Who will I talk to about the practice of writing, Of finding time to give beauty the time it needs To learn to not hasten, or look forward to the light Or the Spark! of inspiration.
Idris Elba doesn’t know what he missed But I do. We do. It’s like one of your paintings A splash of color, and shape Full of meaning, full of heart Full of soul
I’d like to think you can see us–can see how much you will be missed. But I know, that you know, that I won’t see your reaction That tilting head, that eyebrow raised…. The face that says so much with so little It isn’t fair. It isn’t right. It doesn’t even seem real.
Today I found out that a dear friend and coworker passed away. Like much in life we aren’t prepared for, you don’t quite know how much someone means to you until they are no longer there. Charisse painted with skill, and wrote with the weight of her history and her life experience. Every day that I got to know her was a lesson in how to be more optimistic, unselfish, and to imagine that greater things are just on the horizon. My heart is aching–for her family, for her friends, and for those of us who will no longer be able to tell her how very much she meant to us.
In high school you know how good a teacher is based on the rumor mill. Sometimes it is because the teacher is an “easy grader,” or someone who never notices that you cut class. Sometimes the teacher is Jim Percoco.
I’m not sure when I first heard about Percoco’s class. I must have been fifteen, a sophomore that had just dumped her computer science class for a course on typing. I can’t remember if I was unhappy, or just finding myself stagnated intellectually, but it was clear, that sometimes I was just bored. The next year I was assigned to Jim Percoco’s course, and from the moment I stepped through that door I could tell I was in a different world.
All the best teachers encourage you to look beyond yourself, to look up from the text book and learn from the world around you. Jim Percoco did more than that–he took a subject that many found stogy, boring, and lacking in relevance (in a generation before social media, blogging the ease of access of the internet on your telephone) and forced kids to willingly step outside and look at the “stuff” of history–to look beyond the words on the page and actually see the people who lived before us.
A lot of this continued into my senior year through his course called Applied History. The first half of the year was coursework, and the second half was spent in an internship (mine was at the Octagon House in Washington, DC). All just another step on my way to an undergrad degree and eventually an M.A. in history concentrating in public history.
The benefit of Percoco’s teaching style did not limit itself to his lesson plans. While the “reel” vs ” real” programs (looking at history on film and in the textbook), or the time we staged our own protest a la’ the Civil Rights movement were great, practical experiences, it was the way he carried and articulated his passion for the past that had the most impact. He wasn’t just a football coach teaching history, he actually cared about the lessons it could teach us–and the inspiration it could bring–Clio style.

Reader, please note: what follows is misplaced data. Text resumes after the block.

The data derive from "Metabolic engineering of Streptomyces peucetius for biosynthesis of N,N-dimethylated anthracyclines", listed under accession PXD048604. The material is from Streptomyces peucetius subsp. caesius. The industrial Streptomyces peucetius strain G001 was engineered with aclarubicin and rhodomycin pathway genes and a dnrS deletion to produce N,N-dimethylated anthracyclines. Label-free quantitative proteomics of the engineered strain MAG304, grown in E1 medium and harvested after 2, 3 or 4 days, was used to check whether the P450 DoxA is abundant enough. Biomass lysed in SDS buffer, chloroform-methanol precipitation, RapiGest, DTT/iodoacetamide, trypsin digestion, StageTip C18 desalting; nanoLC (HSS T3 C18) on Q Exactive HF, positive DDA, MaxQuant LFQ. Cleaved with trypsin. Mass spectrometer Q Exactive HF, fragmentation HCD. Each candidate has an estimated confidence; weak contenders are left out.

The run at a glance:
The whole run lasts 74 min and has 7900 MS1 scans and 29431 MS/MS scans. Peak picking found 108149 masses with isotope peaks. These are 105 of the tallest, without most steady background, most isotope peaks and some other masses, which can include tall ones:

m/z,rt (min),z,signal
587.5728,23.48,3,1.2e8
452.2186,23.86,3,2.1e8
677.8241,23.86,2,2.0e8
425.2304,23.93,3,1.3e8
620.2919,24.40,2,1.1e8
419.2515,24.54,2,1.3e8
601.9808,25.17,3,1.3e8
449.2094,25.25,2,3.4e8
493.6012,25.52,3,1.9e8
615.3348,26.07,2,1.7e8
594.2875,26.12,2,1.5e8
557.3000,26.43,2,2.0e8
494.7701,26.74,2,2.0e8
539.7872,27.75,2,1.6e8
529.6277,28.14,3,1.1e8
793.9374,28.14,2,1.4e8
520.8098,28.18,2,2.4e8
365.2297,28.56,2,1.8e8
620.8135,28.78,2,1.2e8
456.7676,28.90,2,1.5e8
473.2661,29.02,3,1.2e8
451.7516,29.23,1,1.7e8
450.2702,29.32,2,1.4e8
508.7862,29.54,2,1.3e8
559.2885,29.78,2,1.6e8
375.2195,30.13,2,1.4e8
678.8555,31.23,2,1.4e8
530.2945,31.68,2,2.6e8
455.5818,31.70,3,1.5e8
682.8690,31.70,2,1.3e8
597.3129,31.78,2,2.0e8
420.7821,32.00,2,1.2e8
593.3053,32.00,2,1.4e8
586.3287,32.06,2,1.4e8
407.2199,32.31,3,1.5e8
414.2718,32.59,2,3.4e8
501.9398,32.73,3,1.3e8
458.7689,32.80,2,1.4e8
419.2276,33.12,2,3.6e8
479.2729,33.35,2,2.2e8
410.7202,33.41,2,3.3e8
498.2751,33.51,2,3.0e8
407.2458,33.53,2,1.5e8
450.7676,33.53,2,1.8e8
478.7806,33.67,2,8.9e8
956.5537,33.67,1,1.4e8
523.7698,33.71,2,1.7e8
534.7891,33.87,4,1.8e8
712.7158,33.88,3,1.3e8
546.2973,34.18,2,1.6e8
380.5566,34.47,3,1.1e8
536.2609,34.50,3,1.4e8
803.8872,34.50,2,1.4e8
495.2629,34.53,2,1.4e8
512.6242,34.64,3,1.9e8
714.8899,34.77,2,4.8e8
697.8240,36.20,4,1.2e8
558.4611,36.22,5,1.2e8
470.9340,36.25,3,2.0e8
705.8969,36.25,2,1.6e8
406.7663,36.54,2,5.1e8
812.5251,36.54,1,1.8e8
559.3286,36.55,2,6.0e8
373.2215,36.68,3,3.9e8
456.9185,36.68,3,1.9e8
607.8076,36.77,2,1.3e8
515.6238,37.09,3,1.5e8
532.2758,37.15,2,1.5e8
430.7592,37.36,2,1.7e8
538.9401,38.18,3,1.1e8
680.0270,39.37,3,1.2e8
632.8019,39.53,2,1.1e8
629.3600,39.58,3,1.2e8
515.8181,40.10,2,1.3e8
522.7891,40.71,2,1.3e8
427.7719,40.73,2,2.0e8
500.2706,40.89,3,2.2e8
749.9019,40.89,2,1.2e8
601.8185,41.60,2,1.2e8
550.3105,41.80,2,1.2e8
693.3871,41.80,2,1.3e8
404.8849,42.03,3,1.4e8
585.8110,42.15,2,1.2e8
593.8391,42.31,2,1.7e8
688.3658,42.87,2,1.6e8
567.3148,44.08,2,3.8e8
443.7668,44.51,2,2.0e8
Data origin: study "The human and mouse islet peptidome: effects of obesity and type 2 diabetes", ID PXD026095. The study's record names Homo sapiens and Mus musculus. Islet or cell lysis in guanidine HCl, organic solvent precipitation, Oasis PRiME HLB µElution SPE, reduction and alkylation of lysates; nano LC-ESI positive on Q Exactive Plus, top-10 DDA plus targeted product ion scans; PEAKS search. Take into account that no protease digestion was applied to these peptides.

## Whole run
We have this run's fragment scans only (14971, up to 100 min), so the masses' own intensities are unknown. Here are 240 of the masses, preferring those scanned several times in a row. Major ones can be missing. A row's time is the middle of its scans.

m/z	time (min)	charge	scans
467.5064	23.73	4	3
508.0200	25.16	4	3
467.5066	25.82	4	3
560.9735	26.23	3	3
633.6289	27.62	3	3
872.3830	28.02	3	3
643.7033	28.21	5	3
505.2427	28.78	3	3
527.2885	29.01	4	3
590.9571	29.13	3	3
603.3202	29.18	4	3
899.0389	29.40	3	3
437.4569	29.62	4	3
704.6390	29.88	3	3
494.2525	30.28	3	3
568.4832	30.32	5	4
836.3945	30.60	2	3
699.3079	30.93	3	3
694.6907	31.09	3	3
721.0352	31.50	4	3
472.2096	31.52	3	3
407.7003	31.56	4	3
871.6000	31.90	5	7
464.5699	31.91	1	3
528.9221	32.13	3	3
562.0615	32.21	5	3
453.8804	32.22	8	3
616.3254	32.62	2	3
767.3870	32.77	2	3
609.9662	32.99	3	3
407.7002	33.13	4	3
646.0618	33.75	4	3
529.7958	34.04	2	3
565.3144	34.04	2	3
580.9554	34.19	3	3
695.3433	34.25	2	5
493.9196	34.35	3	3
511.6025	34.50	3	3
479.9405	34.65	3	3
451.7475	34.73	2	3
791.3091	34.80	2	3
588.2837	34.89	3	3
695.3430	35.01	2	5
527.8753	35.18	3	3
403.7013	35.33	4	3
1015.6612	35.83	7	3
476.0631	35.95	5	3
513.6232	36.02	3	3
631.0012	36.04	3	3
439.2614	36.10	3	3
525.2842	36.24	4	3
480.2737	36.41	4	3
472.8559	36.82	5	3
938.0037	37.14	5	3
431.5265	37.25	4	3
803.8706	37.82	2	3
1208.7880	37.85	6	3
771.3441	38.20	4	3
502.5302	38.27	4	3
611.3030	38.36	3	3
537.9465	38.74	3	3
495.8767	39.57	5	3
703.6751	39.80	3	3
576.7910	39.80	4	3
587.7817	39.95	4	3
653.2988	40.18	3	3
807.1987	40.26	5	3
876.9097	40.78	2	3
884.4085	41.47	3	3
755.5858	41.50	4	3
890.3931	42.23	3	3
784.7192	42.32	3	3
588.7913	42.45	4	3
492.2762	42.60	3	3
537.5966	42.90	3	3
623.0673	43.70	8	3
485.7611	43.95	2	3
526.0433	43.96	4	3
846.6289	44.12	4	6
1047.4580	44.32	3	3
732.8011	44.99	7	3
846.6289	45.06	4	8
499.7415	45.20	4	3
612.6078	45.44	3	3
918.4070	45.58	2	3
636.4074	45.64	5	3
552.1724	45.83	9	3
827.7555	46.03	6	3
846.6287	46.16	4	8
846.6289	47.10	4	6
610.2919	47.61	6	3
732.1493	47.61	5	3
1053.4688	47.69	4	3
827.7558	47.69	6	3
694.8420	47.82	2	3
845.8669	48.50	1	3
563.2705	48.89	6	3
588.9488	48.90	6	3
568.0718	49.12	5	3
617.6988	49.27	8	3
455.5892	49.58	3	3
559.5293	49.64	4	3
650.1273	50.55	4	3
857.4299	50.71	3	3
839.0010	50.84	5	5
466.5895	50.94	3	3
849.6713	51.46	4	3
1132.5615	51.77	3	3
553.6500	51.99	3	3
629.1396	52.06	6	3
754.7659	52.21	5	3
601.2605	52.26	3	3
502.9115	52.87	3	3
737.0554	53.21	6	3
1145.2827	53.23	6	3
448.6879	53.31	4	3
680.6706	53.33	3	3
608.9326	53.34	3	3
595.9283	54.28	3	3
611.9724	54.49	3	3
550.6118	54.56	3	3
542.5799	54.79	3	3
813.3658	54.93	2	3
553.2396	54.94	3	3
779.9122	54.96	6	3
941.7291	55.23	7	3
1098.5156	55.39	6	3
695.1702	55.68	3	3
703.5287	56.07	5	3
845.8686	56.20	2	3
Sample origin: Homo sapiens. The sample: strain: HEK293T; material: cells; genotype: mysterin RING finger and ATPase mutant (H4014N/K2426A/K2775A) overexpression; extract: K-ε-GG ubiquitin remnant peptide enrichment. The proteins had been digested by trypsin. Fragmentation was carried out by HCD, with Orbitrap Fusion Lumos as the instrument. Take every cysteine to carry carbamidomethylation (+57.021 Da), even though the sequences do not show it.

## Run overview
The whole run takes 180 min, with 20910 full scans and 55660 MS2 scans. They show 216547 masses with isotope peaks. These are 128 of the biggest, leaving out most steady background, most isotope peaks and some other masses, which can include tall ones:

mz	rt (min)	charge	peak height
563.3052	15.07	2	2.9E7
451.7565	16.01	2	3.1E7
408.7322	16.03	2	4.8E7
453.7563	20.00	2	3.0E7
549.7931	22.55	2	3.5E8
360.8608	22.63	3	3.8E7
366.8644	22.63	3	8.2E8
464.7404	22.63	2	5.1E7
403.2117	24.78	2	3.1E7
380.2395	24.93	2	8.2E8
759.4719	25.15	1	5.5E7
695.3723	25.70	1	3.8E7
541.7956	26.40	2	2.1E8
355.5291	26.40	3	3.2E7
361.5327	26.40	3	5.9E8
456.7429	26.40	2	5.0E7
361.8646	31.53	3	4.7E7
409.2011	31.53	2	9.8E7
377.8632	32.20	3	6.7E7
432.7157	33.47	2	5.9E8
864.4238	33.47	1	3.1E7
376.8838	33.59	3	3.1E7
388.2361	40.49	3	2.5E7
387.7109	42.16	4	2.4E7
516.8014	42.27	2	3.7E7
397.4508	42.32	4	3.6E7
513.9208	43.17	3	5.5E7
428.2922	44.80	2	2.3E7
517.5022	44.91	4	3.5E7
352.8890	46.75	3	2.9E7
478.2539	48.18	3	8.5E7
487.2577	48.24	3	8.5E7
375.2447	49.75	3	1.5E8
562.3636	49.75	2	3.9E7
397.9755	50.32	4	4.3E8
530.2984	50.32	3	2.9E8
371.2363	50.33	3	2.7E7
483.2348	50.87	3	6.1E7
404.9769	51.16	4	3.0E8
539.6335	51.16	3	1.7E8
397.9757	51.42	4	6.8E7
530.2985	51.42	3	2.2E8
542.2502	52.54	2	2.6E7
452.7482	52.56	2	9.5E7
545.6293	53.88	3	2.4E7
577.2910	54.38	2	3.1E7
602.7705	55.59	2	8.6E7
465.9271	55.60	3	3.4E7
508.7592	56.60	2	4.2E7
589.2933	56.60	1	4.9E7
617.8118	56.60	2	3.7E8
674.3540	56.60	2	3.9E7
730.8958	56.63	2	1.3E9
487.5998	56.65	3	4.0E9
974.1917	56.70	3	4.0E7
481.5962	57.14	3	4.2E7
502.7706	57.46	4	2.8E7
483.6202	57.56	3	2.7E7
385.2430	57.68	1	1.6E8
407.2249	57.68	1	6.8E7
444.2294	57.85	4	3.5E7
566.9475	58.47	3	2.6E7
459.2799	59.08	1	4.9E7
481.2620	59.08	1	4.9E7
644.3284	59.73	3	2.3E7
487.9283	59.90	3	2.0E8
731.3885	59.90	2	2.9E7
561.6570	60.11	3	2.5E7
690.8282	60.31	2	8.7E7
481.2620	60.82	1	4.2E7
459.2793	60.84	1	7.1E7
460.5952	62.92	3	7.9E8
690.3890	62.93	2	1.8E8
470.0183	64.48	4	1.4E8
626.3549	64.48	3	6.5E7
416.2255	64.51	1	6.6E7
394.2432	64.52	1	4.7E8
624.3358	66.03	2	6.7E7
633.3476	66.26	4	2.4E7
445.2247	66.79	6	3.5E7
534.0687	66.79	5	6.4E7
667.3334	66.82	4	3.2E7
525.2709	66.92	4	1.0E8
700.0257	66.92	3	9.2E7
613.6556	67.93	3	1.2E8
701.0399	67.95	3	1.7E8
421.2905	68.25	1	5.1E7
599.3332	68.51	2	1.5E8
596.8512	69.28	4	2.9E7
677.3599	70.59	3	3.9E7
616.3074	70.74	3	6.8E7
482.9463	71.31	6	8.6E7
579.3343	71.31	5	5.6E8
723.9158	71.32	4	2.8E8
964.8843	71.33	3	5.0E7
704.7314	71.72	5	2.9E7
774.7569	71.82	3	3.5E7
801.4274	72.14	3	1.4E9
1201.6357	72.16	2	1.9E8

From where I stand, almost eleven years since I first set foot in that corner room at West Springfield High School, there is no one more worthy of induction into the National Teachers Hall of Fame than Jim Percoco. (The induction ceremony is today June 17, 2011, in Emporia, Kansas).
I know for New Years I said I would try to go to a new exhibit every month — exhibitions that are off my well beaten path.
Ah the best laid plans.
In January my plans to visit the Udvar Hazy Center in Chantilly were thwarted by weather, but I’ll figure out a way to get there for “January” sometime in February/March. For this month I attended a co-worker’s poetry/written word event at Old Town Alexandria’s Torpedo Factory. The assignment (which was partly a SPARK! event) was to look at an exhibition Mixing Bowl: Immigration & Diversity in America and produce a piece that reflected the inspiration. The pieces that were performed were evocative and full of incredible imagery and emotion invoking personal stories of familiar pasts.
One story spoke of a boy at Ellis Island learning about his family’s history–a history that was his by adoption rather than birth; another of of a woman traveling to gain a glimpse of her grandmother. There was a piece that looked at today’s immigration stories, of becoming a permanent resident, of crawling your way up into the American Dream–and one more that looked from the outside in–from the lens of a DMV worker. All immigrant experiences, just in different times–and different places.
The inspiration came from the art that surrounded us. One piece was filled with butterflies fluttering beyond the canvas, along the walls and floors, obscuring and revealing text; while another was like a still from a movie–a man, dressed in a white shirt and black pants gazing quietly out amidst a subdued cocktail party. The largest installation included three hanging sheets upon which was projected the quiet silhouettes of figures embracing in farewell (or hello!). Then there was the view from what may have been a detention cell made entirely out of tape, and the doll–crying pearls of tears.
Art begets Art. Poetry begets Poetry. One begets the other. Each told the story of immigration, of our Mixing Bowl from a different perspective. One through visceral visuals, the other through expressive expressions in the form of words. All stories that come from real people from yesterday, today, and tomorrow.
Mixing Bowl will run until February 27, 2011 in the Target Gallery at the Torpedo Factory in Alexandria, VA (which is one of the National Trust for Historic Preservation’s 2011 Dozen Distinctive Destinations).
Note: I will be participating in the next iteration of “SPARK!,” and will be getting in touch (as one of my co-workers friends described it) with my soulfull self.